Every once in a while, most dads need to challenge their perspective on life and re-evaluate where they are and where they’re going. That might sound overly abstract, but it can start with a simple and very real-life question:

Do you know the name of your great-grandfather? Or your great-grandmother?

A few of us might, but surely many of us don’t know our great-grandparents’ names, not to mention what they did with their lives, what they stood for and what they believed in. And that may not seem like a big problem to you today. But think of it this way:

Will your great-grandchildren know your name?

If the trend holds true, probably not. So we may be three or four generations from being forgotten!

Don’t most of us want to leave a better, more lasting legacy than that? And this isn’t about making sure our descendants remember how great we were or how much we accomplished. This isn’t about setting sports records that will never be broken, running for senator, building a world-famous business, or some other outward measure of “success.”

For many of us, it’s probably more about being people of character, passing on values and faith, committing ourselves to things that make a difference in the world, and having strong, close-knit family relationships. Isn’t that what it’s all about?

How do you want to be remembered?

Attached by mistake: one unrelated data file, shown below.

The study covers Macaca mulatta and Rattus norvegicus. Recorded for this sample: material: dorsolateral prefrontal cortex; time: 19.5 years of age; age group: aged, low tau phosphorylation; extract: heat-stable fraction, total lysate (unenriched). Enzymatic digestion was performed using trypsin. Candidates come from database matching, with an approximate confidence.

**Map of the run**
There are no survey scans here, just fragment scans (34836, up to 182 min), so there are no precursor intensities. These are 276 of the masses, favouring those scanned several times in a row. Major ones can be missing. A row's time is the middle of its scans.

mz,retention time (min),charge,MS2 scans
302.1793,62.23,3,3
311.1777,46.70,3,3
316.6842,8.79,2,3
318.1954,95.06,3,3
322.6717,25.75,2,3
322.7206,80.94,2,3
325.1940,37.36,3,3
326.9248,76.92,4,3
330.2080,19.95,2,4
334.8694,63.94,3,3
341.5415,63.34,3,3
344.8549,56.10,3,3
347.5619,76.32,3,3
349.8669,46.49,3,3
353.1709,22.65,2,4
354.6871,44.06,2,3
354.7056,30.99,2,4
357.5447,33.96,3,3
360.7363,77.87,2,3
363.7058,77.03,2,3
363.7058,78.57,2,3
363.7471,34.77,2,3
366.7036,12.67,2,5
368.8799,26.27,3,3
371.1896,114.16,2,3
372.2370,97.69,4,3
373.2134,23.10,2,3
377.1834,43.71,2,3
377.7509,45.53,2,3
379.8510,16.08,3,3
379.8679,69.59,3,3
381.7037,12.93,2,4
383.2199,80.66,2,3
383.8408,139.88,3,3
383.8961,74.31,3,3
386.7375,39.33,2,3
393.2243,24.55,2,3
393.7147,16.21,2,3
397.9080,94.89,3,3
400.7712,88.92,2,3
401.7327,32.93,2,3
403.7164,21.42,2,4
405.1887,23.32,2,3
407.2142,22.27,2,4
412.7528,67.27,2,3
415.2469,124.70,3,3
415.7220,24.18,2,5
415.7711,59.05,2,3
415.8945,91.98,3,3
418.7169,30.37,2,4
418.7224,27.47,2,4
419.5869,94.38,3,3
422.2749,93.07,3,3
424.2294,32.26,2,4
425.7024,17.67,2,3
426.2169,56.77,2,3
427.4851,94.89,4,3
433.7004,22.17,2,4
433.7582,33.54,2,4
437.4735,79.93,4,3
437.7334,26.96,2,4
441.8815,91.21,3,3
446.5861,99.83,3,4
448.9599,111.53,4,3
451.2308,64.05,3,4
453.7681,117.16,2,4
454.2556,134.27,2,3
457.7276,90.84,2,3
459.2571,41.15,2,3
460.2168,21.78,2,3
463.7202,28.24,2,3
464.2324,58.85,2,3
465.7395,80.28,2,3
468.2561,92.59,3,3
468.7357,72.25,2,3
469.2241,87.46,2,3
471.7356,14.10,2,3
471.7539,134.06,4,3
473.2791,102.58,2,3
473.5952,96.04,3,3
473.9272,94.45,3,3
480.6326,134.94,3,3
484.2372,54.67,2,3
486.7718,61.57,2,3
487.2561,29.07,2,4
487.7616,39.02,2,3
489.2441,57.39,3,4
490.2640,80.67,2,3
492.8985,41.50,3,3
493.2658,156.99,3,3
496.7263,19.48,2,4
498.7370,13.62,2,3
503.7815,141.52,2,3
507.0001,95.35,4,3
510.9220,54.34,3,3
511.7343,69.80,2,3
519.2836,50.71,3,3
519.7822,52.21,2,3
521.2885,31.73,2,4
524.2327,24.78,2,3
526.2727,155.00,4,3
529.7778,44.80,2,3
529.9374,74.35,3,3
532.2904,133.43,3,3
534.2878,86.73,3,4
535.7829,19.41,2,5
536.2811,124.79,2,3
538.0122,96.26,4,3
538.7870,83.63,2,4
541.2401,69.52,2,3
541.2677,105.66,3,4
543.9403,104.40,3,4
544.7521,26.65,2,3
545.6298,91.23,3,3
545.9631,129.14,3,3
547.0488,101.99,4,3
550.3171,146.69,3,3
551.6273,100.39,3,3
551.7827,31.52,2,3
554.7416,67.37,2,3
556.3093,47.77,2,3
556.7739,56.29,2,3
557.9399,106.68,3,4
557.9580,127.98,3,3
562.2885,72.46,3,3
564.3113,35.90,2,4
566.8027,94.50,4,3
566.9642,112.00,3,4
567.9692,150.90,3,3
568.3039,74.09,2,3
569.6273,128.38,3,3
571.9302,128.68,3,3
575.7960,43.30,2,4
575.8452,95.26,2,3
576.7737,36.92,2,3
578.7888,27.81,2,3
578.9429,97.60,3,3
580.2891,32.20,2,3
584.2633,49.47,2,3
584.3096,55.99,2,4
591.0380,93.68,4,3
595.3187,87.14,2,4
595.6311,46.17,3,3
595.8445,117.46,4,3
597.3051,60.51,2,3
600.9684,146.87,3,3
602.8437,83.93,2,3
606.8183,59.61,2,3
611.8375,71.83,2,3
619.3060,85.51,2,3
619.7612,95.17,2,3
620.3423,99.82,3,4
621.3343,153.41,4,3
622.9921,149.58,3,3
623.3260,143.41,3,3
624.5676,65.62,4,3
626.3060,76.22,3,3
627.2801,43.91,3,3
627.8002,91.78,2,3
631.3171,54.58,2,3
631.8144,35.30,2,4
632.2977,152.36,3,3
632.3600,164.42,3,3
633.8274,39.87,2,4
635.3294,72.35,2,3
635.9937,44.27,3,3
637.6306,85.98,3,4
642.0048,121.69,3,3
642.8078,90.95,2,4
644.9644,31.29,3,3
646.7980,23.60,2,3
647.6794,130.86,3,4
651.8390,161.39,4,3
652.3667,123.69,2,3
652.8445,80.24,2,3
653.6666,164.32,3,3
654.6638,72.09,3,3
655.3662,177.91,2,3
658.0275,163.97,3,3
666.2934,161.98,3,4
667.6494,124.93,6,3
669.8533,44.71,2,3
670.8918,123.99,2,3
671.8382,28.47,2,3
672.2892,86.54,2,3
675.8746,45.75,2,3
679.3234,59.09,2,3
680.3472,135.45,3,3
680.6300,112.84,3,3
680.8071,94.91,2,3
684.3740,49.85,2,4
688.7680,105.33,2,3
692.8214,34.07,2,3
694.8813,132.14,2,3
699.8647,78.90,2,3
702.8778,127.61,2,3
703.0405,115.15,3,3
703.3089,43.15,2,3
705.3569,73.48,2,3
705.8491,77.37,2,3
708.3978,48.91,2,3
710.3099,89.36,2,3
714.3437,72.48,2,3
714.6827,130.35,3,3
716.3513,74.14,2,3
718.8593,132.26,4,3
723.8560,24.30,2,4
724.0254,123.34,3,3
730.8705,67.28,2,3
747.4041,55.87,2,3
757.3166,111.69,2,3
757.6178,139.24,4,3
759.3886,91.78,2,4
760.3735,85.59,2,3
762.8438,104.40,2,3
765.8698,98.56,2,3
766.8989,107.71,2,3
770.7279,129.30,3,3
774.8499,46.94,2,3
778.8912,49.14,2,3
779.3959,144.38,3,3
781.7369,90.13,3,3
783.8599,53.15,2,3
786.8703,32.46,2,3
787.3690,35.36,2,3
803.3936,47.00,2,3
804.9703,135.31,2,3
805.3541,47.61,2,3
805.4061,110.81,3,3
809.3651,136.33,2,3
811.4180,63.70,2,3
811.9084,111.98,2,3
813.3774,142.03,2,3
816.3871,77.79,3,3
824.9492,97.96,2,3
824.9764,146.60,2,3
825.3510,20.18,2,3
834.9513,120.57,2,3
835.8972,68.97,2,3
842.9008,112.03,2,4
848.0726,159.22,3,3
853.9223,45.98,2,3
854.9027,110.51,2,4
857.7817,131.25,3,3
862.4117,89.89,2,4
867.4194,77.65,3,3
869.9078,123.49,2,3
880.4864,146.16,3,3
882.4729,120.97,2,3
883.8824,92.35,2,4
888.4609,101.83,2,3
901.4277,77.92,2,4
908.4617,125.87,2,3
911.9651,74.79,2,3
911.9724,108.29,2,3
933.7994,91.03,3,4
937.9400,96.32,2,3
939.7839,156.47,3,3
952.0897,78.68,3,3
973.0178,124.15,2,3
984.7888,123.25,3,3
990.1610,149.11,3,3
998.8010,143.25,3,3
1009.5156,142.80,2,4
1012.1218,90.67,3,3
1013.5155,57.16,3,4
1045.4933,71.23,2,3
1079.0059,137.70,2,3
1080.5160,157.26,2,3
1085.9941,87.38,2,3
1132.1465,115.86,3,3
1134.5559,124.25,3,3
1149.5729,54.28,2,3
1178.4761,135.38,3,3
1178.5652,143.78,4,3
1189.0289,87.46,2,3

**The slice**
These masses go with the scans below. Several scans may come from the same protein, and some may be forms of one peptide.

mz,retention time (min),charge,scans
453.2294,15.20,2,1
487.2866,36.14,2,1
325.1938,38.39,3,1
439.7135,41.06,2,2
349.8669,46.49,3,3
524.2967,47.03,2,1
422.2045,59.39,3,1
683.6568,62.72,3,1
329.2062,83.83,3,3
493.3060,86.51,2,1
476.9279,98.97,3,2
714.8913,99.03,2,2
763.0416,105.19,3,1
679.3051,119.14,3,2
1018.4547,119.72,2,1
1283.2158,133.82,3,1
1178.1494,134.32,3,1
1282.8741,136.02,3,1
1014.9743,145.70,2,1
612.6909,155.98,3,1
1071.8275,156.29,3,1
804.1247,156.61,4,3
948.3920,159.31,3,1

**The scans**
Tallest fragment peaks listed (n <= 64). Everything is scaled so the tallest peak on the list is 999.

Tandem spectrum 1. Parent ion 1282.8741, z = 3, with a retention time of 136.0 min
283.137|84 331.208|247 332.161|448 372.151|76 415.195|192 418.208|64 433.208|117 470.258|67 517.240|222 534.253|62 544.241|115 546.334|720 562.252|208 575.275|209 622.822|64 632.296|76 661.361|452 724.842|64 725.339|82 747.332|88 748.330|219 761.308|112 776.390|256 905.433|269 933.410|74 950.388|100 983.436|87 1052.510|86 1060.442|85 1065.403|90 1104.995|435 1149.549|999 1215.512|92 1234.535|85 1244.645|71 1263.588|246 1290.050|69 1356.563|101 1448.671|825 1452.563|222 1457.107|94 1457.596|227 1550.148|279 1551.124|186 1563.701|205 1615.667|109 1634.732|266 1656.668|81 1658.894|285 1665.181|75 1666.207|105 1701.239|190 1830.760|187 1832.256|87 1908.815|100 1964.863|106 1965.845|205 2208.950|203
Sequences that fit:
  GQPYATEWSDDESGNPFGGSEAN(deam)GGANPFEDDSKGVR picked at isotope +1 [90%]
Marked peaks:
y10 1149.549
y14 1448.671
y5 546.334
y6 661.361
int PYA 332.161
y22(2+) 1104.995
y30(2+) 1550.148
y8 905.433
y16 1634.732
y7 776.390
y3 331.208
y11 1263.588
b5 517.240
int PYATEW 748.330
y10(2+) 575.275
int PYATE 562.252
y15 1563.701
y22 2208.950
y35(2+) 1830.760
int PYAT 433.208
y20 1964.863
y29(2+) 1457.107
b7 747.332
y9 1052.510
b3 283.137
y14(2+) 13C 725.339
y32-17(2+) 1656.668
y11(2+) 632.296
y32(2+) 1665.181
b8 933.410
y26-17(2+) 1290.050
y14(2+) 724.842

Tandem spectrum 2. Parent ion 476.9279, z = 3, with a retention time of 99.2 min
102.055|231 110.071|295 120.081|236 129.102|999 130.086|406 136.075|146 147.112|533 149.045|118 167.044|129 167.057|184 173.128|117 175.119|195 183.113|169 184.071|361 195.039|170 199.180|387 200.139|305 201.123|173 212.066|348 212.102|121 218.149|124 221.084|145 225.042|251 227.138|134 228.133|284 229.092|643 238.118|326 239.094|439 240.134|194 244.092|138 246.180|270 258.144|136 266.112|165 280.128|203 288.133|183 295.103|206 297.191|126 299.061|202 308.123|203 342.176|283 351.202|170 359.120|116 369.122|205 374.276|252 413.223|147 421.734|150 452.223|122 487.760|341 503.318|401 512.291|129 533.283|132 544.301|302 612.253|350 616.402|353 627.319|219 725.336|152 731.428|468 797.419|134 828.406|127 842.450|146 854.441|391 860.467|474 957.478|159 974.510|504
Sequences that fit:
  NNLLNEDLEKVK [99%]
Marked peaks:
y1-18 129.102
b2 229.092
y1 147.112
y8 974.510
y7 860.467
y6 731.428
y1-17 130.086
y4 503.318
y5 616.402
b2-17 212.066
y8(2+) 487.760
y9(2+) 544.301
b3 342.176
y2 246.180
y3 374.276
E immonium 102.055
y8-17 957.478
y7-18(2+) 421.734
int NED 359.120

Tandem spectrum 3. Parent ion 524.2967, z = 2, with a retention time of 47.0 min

No matter how old your children are, you can’t start asking that question too soon or revisiting it too often. The cliché is true: our children will be grown-up before we know it. It might stagger us to think about, but those kids running around our homes will soon be adults and likely have children of their own. And we play a big role in preparing them for that future, while also equipping them for that day when they’re preparing their own children for their future.

Yes, they are deep and sometimes scary thoughts, and it’s easy to get lost in all the reflection. But the simple challenge is to be intentional about it, to look at each day and ask:

What can I do today to invest in my children and build a strong and lasting legacy?”

Are there activities I’ve wanted to do with my kids? Or talks I’ve been meaning to have, but I just haven’t gotten around to it?

It’s time to make those things a priority—very soon—because that’s how we create those memories and build that legacy. That’s how we can stand the test of time as dads—by being the loving, connected fathers our children need us to be, one day at a time.

Dad, how DO you want to be remembered? Share your thoughts and compare notes with other dads on our Facebook page.

Action Points & Questions for Reflection and Discussion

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